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Rep. Peter King on NSA leak case: ‘Where is the president?’
Rep. Peter T. King said Monday that while he’s hesitant to second-guess a president in the middle of an ongoing crisis, President Obama should have been out in front more on the NSA leak case, talking to the American people more effectively about exactly why the country is using broad surveillance techniques and letting the Chinese and the Russians know that being complicit in protecting self-identified leaker Edward Snowden will not be tolerated.
“I hate to be in the middle of a crisis second-guessing a president, but where is he? Where is the president?” Mr. King, New York Republican, said Monday on CNN. “Why is he not speaking to the American people? Why is he not more forceful with dealing with foreign leaders?”
At an event in India, Secretary of State John F. Kerry responded to the latest developments by saying it would be “deeply troubling” if Russia or Hong Kong had advance notice of Mr. Snowden’s plans and still allowed him to leave, the AP reported.
A spokesman for the Kremlin told The Wall Street Journal that Russian authorities were unaware that Mr. Snowden was coming.
“It is not a question for us,” said Dmitry Peskov, a spokesman for President Vladimir Putin. “We don’t know what his plans are and we were unaware he was coming here.”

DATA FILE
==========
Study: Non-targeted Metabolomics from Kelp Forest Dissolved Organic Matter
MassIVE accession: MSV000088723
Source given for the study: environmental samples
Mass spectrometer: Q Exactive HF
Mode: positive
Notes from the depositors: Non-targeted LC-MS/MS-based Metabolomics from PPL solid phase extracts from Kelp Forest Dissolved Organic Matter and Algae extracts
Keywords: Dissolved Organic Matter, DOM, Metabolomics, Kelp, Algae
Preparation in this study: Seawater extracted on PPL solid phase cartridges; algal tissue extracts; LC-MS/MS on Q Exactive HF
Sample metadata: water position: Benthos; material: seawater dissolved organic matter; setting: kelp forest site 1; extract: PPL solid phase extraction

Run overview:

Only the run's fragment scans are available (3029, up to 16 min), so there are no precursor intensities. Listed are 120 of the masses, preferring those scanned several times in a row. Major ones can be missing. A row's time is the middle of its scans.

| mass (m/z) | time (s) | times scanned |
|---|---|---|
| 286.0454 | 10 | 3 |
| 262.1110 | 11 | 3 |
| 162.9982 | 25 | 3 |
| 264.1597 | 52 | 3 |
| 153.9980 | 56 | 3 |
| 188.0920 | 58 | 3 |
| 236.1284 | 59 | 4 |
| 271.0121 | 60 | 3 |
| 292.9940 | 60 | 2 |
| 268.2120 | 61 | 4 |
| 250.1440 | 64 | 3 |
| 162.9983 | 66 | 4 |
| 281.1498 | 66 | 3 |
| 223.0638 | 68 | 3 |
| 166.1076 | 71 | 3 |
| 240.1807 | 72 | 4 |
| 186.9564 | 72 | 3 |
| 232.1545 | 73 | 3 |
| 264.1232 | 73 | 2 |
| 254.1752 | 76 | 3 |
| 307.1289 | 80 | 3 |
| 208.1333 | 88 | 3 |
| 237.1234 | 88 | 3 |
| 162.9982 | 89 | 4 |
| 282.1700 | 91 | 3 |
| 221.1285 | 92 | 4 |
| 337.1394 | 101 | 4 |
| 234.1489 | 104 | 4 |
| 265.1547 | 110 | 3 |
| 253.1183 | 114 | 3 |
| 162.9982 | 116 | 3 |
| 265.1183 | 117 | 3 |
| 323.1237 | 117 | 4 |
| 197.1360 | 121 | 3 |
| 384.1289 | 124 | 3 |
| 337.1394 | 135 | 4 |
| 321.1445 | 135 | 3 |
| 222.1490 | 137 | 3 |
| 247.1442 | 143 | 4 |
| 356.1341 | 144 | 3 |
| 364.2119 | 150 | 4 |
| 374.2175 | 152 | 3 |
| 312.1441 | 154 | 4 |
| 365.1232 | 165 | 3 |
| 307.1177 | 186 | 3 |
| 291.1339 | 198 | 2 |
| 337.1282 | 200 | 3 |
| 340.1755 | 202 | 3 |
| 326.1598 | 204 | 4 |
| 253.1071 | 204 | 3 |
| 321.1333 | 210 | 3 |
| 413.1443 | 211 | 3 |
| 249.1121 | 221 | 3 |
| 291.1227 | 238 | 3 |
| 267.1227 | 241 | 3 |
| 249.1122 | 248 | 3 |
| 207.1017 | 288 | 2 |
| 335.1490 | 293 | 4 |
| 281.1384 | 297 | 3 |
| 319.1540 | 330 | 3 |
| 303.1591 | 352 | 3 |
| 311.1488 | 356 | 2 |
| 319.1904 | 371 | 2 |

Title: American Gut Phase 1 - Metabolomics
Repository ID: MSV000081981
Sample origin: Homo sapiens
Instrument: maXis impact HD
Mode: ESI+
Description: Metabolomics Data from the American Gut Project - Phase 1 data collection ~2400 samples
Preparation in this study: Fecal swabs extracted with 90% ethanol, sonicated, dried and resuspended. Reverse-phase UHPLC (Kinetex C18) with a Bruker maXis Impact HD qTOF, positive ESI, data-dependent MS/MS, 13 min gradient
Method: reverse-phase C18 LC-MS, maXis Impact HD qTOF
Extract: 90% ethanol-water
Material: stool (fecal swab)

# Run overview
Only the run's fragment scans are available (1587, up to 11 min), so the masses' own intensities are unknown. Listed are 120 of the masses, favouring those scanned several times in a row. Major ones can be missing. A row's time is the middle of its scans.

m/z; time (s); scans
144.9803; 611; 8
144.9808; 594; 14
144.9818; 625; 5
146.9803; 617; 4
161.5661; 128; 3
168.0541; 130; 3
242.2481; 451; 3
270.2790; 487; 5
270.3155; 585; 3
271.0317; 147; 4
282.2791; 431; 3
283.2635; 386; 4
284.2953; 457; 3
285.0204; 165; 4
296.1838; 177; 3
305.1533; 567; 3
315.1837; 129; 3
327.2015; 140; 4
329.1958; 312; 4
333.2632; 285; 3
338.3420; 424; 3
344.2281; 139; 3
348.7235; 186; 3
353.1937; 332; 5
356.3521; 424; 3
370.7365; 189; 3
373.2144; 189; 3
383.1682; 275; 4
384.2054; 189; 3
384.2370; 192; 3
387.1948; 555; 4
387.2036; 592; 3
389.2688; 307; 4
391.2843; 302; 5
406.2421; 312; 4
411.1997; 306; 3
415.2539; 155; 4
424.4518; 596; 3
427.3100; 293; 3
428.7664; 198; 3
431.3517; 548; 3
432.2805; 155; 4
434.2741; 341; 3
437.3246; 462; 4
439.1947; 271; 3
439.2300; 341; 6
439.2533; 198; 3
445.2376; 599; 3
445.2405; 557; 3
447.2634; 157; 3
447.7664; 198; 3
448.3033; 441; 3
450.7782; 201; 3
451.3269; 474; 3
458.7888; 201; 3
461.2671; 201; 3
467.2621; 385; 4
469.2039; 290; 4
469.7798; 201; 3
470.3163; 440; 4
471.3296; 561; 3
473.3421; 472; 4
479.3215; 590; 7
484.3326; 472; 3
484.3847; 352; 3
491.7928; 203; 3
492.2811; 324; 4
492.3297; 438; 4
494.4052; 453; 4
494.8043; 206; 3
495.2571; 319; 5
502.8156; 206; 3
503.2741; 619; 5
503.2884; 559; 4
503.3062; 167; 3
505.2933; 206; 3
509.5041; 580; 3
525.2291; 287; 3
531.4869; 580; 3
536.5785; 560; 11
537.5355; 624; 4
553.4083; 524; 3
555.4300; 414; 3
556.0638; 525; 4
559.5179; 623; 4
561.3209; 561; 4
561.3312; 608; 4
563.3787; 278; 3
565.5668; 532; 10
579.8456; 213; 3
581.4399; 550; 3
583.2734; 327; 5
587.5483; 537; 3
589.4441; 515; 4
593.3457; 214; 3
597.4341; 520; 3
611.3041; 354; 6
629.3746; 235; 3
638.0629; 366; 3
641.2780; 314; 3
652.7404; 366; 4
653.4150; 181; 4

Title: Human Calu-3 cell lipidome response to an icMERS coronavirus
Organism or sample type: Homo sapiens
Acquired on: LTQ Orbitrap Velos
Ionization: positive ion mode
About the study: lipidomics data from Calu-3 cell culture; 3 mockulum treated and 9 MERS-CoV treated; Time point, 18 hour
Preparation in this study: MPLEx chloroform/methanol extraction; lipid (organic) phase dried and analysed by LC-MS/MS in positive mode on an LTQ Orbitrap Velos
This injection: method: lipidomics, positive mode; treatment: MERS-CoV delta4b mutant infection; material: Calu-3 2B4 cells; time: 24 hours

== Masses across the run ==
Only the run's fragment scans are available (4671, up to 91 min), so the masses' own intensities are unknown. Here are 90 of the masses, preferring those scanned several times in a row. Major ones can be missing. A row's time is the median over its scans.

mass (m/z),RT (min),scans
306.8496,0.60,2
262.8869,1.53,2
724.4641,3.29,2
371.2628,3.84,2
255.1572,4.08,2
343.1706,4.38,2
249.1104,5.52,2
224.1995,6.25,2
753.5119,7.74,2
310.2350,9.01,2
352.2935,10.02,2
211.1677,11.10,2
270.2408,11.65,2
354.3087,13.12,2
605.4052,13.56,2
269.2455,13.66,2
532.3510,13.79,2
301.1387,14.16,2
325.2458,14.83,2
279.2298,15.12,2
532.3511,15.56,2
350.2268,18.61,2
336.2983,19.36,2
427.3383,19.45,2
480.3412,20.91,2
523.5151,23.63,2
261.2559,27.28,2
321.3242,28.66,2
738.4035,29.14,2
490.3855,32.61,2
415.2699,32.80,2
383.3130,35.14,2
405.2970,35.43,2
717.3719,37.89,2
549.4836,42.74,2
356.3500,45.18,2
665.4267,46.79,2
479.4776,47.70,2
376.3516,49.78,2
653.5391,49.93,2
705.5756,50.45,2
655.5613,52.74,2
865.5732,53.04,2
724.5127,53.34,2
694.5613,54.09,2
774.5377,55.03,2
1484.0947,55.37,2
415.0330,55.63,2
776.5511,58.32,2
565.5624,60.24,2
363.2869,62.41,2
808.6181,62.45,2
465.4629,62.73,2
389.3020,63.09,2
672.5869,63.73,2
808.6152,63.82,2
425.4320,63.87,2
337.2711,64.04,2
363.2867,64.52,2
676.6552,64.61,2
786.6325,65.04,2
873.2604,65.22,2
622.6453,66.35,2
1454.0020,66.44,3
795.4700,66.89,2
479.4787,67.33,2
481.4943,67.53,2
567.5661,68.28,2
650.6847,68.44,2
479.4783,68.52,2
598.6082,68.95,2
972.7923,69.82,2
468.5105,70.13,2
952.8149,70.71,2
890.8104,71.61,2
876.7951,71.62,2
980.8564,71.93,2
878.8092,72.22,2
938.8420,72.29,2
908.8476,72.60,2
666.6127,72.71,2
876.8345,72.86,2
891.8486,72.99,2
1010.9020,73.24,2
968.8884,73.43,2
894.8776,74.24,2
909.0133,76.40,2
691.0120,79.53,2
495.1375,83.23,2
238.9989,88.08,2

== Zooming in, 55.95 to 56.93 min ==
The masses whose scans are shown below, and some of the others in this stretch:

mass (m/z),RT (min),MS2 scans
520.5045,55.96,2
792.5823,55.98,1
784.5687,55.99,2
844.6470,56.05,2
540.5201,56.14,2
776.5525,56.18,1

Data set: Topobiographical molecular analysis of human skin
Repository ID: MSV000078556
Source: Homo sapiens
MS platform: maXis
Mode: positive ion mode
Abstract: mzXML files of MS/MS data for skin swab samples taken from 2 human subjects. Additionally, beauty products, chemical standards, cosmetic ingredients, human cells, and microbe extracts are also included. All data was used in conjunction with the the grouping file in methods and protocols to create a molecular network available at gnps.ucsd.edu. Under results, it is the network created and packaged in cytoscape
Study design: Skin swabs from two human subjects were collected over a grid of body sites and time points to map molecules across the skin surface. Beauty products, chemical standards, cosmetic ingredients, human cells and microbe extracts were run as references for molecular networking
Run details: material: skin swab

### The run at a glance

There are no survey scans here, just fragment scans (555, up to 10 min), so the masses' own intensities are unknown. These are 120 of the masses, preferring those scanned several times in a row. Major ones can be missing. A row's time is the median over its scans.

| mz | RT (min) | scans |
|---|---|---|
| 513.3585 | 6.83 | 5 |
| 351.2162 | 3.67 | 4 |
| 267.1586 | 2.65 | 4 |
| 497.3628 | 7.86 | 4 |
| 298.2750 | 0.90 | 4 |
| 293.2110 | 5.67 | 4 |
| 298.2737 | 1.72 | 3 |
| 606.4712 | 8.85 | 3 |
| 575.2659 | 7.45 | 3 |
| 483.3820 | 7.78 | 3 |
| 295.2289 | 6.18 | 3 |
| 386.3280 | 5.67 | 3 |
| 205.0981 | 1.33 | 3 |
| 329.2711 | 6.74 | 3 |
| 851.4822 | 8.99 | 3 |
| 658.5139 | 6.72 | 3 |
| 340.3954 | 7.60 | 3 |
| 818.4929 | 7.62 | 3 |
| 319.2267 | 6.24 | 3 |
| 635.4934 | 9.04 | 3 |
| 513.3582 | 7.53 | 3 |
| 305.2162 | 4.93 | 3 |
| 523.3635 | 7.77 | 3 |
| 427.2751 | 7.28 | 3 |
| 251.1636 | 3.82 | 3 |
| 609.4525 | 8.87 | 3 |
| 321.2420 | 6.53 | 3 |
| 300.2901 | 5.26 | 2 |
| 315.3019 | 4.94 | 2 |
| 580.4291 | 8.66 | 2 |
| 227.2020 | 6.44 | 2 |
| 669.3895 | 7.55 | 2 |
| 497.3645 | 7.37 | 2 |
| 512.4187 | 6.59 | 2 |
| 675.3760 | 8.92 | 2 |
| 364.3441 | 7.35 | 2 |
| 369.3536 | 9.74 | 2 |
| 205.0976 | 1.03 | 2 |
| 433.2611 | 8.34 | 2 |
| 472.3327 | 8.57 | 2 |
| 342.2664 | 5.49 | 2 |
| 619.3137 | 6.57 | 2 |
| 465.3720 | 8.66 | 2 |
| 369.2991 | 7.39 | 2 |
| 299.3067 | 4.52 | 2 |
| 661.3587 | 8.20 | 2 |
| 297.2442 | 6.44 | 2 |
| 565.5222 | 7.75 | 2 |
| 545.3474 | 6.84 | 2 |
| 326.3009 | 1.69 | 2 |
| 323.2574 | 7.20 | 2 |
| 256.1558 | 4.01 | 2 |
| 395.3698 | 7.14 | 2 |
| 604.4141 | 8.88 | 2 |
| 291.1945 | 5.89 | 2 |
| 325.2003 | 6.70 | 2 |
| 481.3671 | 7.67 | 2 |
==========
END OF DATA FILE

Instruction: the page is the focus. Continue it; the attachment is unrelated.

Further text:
“This was strictly a political decision, and I can’t believe Hong Kong would have made it without China encouraging it or certainly acquiescing in it,” Mr. King said. “As far as tipping the balance, we have to take a much tougher attitude with China, certainly don’t give them the benefit of the doubt on issues, whether it involves trade, whether it involves currency or whatever, we have to step back and say that business cannot go on as usual. This is really up to the president to be more aggressive and to know how to play his cards better than I think he has until now.”
Just after midnight Monday, National Security Council spokeswoman Caitlin Hayden said the administration is disappointed by the decision of authorities in Hong Kong to allow Mr. Snowden to flee, and it expects Russia “to look at all options available to expel Mr. Snowden back to the U.S. to face justice for the crimes with which he is charged.”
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About the Author
David Sherfinski covers politics for The Washington Times. He can be reached at email@example.com.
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